Plaintiffs, however, are not suing to obtain reinstatement of general visitation privileges for Ms. Ayres. Rather, they are suing to secure a right to marry. n9 Defendants appear to recognize that it is this right which has been circumscribed. As [*1271] noted, on January 30, 1991 defendant Lehman wrote to plaintiff Buehl that the restriction on his right to marry was deemed "reasonable and legitimately related to penological interest" because of Ms. Ayres attempt to smuggle in marijuana in 1985. Yet, in their submissions, defendants maintain only that as Ms. Ayres was validly denied general visitation privileges, then ipso facto plaintiff's request to marry her [**15] may be denied.

n9 Plaintiffs did assert a denial of equal protection. They contend and defendants appear to acknowledge that visitation rights have been restored to other persons caught smuggling drugs to maximum security prisoners. Defendants contend that Ms. Ayres is the only person to attempt to smuggle contraband to a death row inmate in a non-contact visiting room. There may well be a rational reason for distinguishing between visitors who smuggle contraband to maximum security prisoners and death row inmates other than in non-contact visiting rooms on the one hand and death row inmates in different locations on the other. Defendants, however, offer no reasons. Rather, they erroneously rely on cases involving facially neutral regulations which principally impact a suspect class and can be challenged only upon a showing of discriminatory intent to argue that unless defendants treated Ms. Ayres differently because of her membership in a protected class, there can be no equal protection violation. The state cannot treat similarly situated persons differently without a rational basis. See Mahone v. Addicks Utility Dist. of Harris County, 836 F.2d 921, 932 (5th Cir. 1988); Smith v. Coughlin, 748 F.2d 783, 787-88 (2d Cir. 1984)(prison officials must demonstrate rational basis for distinctions in treatment of inmates); Epstein v. Township of Whitehall, 693 F.Supp. 309, 314 (E.D. Pa. 1988); Gobla v. Crestwood School District, 609 F. Supp. 972, 978 (M.D. Pa. 1985). See also Robinson v. Palmer, 841 F.2d 1151, 1157 (D.C. Cir. 1988)(even-handedness in application of visitation suspension policy is legitimate concern for court).

In their brief, however, plaintiffs explicitly state that "it is not requested that Miss Ayres' visiting privileges be reinstated" and "what is being sought is permission for a limited, one time visit" to marry. Pltfs.' at Br. 8, 10. Thus, in the absence of any allegation or evidence that other inmates seeking to marry persons otherwise denied visitation privileges have been treated differently, summary judgment also will be granted on the equal protection claim.


The analysis must begin with the right being circumscribed. Otherwise, a regulation validly circumscribing one right, or even a mere privilege, may be employed to impair other, perhaps more fundamental, rights incidentally affected by that regulation but not contemplated with its adoption and as to which application of the Turner factors might result in a very different calculus. n10 For example, a perfectly valid general visitation policy may not necessarily be employed to bar a visit by counsel or legal personnel if this would unduly impair an inmate's Sixth Amendment rights. See, e.g., Smith, 748 F.2d at 789.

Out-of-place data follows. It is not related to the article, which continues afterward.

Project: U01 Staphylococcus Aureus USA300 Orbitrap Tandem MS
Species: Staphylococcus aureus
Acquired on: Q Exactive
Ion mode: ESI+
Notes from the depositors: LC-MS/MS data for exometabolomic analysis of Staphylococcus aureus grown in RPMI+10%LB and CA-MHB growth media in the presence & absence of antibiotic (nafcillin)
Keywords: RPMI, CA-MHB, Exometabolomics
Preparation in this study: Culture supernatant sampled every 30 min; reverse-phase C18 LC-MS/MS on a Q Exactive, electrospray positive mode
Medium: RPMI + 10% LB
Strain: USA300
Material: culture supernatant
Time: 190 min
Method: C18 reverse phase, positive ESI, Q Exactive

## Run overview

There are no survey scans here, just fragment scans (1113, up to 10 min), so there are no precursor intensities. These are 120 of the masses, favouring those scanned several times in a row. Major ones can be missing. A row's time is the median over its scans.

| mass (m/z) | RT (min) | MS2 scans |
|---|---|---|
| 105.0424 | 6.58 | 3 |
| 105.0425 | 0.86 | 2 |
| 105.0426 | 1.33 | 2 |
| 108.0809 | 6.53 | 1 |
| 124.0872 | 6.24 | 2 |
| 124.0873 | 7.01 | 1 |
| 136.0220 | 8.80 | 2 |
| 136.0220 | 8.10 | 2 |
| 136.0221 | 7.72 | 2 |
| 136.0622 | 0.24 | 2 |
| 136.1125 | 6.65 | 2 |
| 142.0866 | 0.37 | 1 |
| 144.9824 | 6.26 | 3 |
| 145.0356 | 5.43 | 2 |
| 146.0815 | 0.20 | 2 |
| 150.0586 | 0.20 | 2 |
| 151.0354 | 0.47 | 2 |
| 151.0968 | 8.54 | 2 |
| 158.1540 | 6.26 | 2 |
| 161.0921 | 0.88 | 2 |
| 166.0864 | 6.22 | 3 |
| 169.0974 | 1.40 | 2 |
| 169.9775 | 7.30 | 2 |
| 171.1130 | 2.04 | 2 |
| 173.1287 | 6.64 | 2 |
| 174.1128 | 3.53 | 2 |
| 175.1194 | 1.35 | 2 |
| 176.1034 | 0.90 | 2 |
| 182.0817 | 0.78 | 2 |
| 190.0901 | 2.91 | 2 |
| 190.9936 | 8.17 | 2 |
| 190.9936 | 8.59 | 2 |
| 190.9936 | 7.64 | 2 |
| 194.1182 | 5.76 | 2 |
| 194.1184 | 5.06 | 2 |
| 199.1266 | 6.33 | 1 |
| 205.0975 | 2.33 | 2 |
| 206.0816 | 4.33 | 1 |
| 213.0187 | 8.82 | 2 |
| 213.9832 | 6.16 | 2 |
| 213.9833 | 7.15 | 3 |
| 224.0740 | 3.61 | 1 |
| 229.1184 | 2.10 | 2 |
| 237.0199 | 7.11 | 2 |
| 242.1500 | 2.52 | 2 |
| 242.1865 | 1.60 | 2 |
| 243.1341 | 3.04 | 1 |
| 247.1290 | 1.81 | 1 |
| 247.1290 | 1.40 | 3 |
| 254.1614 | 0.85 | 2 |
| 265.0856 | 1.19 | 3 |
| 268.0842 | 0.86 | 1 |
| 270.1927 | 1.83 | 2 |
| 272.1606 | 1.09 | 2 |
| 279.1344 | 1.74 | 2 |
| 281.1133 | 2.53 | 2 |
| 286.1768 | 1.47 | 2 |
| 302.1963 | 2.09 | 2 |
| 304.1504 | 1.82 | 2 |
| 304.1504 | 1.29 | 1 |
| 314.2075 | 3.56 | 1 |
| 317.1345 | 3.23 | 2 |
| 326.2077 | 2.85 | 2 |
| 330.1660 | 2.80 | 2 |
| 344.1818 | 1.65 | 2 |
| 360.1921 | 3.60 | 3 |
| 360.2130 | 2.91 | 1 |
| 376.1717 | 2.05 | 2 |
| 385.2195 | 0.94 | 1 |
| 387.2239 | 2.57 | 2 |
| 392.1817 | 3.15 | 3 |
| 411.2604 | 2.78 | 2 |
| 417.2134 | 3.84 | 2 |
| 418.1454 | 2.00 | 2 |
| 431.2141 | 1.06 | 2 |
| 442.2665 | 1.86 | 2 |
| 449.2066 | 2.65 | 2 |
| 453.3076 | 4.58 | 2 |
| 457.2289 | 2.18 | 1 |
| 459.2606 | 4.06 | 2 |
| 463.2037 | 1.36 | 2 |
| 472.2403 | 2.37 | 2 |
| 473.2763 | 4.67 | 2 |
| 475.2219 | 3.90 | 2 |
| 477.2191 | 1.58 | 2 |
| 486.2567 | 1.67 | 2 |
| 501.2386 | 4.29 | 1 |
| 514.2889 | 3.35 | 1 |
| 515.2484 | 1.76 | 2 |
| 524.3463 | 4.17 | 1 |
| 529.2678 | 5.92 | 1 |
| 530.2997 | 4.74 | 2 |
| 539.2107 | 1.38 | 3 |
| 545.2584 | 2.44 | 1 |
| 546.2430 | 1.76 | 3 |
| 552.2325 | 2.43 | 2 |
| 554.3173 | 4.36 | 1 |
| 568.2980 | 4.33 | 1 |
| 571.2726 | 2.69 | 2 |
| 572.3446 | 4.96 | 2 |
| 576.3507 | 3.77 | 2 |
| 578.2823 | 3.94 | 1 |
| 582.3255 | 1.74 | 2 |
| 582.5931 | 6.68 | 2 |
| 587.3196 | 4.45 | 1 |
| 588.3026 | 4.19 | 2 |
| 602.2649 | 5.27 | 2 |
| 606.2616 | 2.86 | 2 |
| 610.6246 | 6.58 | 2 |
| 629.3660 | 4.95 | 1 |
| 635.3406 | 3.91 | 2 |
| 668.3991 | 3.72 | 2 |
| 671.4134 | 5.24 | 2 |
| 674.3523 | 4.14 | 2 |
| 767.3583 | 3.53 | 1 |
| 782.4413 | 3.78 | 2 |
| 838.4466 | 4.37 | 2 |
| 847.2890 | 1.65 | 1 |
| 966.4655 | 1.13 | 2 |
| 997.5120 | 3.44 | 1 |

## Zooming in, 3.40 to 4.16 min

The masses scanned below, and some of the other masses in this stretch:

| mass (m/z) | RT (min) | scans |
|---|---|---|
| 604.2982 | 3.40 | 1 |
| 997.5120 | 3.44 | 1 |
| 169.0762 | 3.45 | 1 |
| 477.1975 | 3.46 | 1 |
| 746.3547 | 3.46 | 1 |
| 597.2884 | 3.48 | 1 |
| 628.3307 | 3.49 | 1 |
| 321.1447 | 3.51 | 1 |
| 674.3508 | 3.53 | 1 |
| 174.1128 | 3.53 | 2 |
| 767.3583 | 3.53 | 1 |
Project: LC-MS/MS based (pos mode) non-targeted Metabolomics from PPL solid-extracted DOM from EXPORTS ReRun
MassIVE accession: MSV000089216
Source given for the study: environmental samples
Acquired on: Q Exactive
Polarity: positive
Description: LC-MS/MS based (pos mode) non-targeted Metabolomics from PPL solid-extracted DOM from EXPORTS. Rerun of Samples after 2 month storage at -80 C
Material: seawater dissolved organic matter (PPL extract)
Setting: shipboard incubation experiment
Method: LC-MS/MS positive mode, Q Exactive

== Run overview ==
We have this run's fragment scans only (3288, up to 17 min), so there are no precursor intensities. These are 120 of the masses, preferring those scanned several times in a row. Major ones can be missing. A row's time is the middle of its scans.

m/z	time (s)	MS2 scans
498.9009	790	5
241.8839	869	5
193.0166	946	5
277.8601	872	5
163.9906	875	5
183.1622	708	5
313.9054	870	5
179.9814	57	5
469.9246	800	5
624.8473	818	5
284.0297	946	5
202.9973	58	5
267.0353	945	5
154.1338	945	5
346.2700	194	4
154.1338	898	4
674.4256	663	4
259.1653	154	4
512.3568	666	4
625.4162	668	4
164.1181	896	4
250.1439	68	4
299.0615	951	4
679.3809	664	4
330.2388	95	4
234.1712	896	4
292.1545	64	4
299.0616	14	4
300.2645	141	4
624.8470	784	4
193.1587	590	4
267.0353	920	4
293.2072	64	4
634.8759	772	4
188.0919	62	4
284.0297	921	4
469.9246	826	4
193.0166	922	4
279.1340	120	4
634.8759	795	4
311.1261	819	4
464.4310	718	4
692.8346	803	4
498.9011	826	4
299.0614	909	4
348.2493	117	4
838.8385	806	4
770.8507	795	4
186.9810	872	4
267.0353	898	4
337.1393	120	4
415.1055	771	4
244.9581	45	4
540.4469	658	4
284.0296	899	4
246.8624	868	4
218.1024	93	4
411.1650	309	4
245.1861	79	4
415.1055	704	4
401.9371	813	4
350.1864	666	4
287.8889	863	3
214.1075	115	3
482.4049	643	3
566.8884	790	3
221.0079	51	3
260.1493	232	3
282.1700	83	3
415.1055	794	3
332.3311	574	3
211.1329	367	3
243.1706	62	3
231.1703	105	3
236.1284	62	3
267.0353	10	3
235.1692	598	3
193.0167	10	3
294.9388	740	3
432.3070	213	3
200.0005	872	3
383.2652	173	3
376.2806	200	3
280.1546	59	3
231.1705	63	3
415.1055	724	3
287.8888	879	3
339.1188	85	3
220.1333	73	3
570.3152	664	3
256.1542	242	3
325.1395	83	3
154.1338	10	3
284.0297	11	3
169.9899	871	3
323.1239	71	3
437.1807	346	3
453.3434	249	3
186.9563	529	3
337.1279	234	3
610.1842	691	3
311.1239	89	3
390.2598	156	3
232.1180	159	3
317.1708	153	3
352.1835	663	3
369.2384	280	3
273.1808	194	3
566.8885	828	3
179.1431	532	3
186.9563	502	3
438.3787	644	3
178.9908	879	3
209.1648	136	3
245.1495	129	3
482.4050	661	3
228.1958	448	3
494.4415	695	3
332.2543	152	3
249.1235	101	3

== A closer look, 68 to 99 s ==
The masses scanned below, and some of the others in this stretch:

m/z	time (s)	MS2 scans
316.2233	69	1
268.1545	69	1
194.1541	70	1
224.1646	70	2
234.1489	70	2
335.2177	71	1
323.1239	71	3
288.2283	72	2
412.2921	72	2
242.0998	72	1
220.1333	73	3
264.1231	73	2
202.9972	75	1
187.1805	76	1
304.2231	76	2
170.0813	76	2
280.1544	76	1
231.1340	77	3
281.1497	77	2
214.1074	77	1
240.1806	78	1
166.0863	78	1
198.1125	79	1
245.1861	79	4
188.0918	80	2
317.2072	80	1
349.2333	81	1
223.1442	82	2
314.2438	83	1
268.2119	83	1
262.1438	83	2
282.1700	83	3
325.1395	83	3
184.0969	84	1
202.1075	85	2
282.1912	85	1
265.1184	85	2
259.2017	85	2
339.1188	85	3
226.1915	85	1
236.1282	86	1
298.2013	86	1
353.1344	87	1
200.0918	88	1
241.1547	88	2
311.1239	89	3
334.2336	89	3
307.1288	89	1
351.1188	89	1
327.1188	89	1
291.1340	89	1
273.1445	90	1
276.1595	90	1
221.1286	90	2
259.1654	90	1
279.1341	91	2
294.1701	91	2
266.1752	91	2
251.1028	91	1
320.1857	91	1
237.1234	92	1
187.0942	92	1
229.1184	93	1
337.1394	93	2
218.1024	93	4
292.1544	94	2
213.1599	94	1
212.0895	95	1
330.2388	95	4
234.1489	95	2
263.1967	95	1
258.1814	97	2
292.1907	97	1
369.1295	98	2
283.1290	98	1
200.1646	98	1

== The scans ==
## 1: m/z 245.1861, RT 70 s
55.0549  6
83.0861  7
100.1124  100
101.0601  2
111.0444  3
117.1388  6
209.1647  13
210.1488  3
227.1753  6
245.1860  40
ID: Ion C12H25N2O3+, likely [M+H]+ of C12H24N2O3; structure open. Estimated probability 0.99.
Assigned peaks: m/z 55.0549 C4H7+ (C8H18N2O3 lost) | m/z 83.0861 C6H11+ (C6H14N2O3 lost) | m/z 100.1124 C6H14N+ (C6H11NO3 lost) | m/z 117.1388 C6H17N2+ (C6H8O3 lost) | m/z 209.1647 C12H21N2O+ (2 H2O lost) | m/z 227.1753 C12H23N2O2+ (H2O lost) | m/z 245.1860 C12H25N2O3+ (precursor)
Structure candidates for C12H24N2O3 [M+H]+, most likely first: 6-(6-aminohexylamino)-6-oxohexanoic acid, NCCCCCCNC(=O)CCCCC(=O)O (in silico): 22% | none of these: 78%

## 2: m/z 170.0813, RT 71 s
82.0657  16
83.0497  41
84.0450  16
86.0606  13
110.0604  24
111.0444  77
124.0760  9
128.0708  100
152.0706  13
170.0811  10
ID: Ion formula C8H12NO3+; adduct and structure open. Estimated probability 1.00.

n10 Indeed, the Department has an inmate marriage regulation which specifically refers to security risks only with regard to the site of the ceremony and to the visitation regulation only with regard to persons seeking to enter the institution to solemnize the marriage. See Defs.' Exh. 5.

Accordingly, the court rejects defendants' contention that the fact that the [**17] decision to deny Ms. Ayres general visitation privileges incidentally impairs plaintiffs' right to marry "is beside the point." Defs.' Br. at 10. The only case defendants cite in this regard is Inmates of Allegheny Cty. Jail v. Pierce, 612 F.2d 754 (3d Cir. 1979). That case involved a policy of limiting inmates generally to non-contact visits and did not involve an asserted denial of the right to marry. In upholding the policy against a deprivation of liberty and violation of privacy right claim, n11 the Court expressly found that institutional security warranted a denial of the very right plaintiffs sought to exercise.

n11 Plaintiffs in Pierce were pretrial detainees and not convicted prisoners.

Thus, the issue is what must prison authorities do, consistent with Turner, to accommodate the exercise of a fundamental right. The impact and security implications of general recurring visitation by one deemed to be a security risk may be quite different when assessed in the context [**18] of a single brief visit at a time of the warden's choosing by one who has agreed to "any kind of search you feel is required" for the purpose of being married.

There are alternative means of communication to visitation. See Robinson, 841 F.2d at 1156. There appear to be no alternative means of meaningfully exercising the right to marry open to plaintiffs if Ms. Ayres is denied brief physical access to the institution except the presumably less palatable one of escorting Mr. Buehl to a site outside the institution.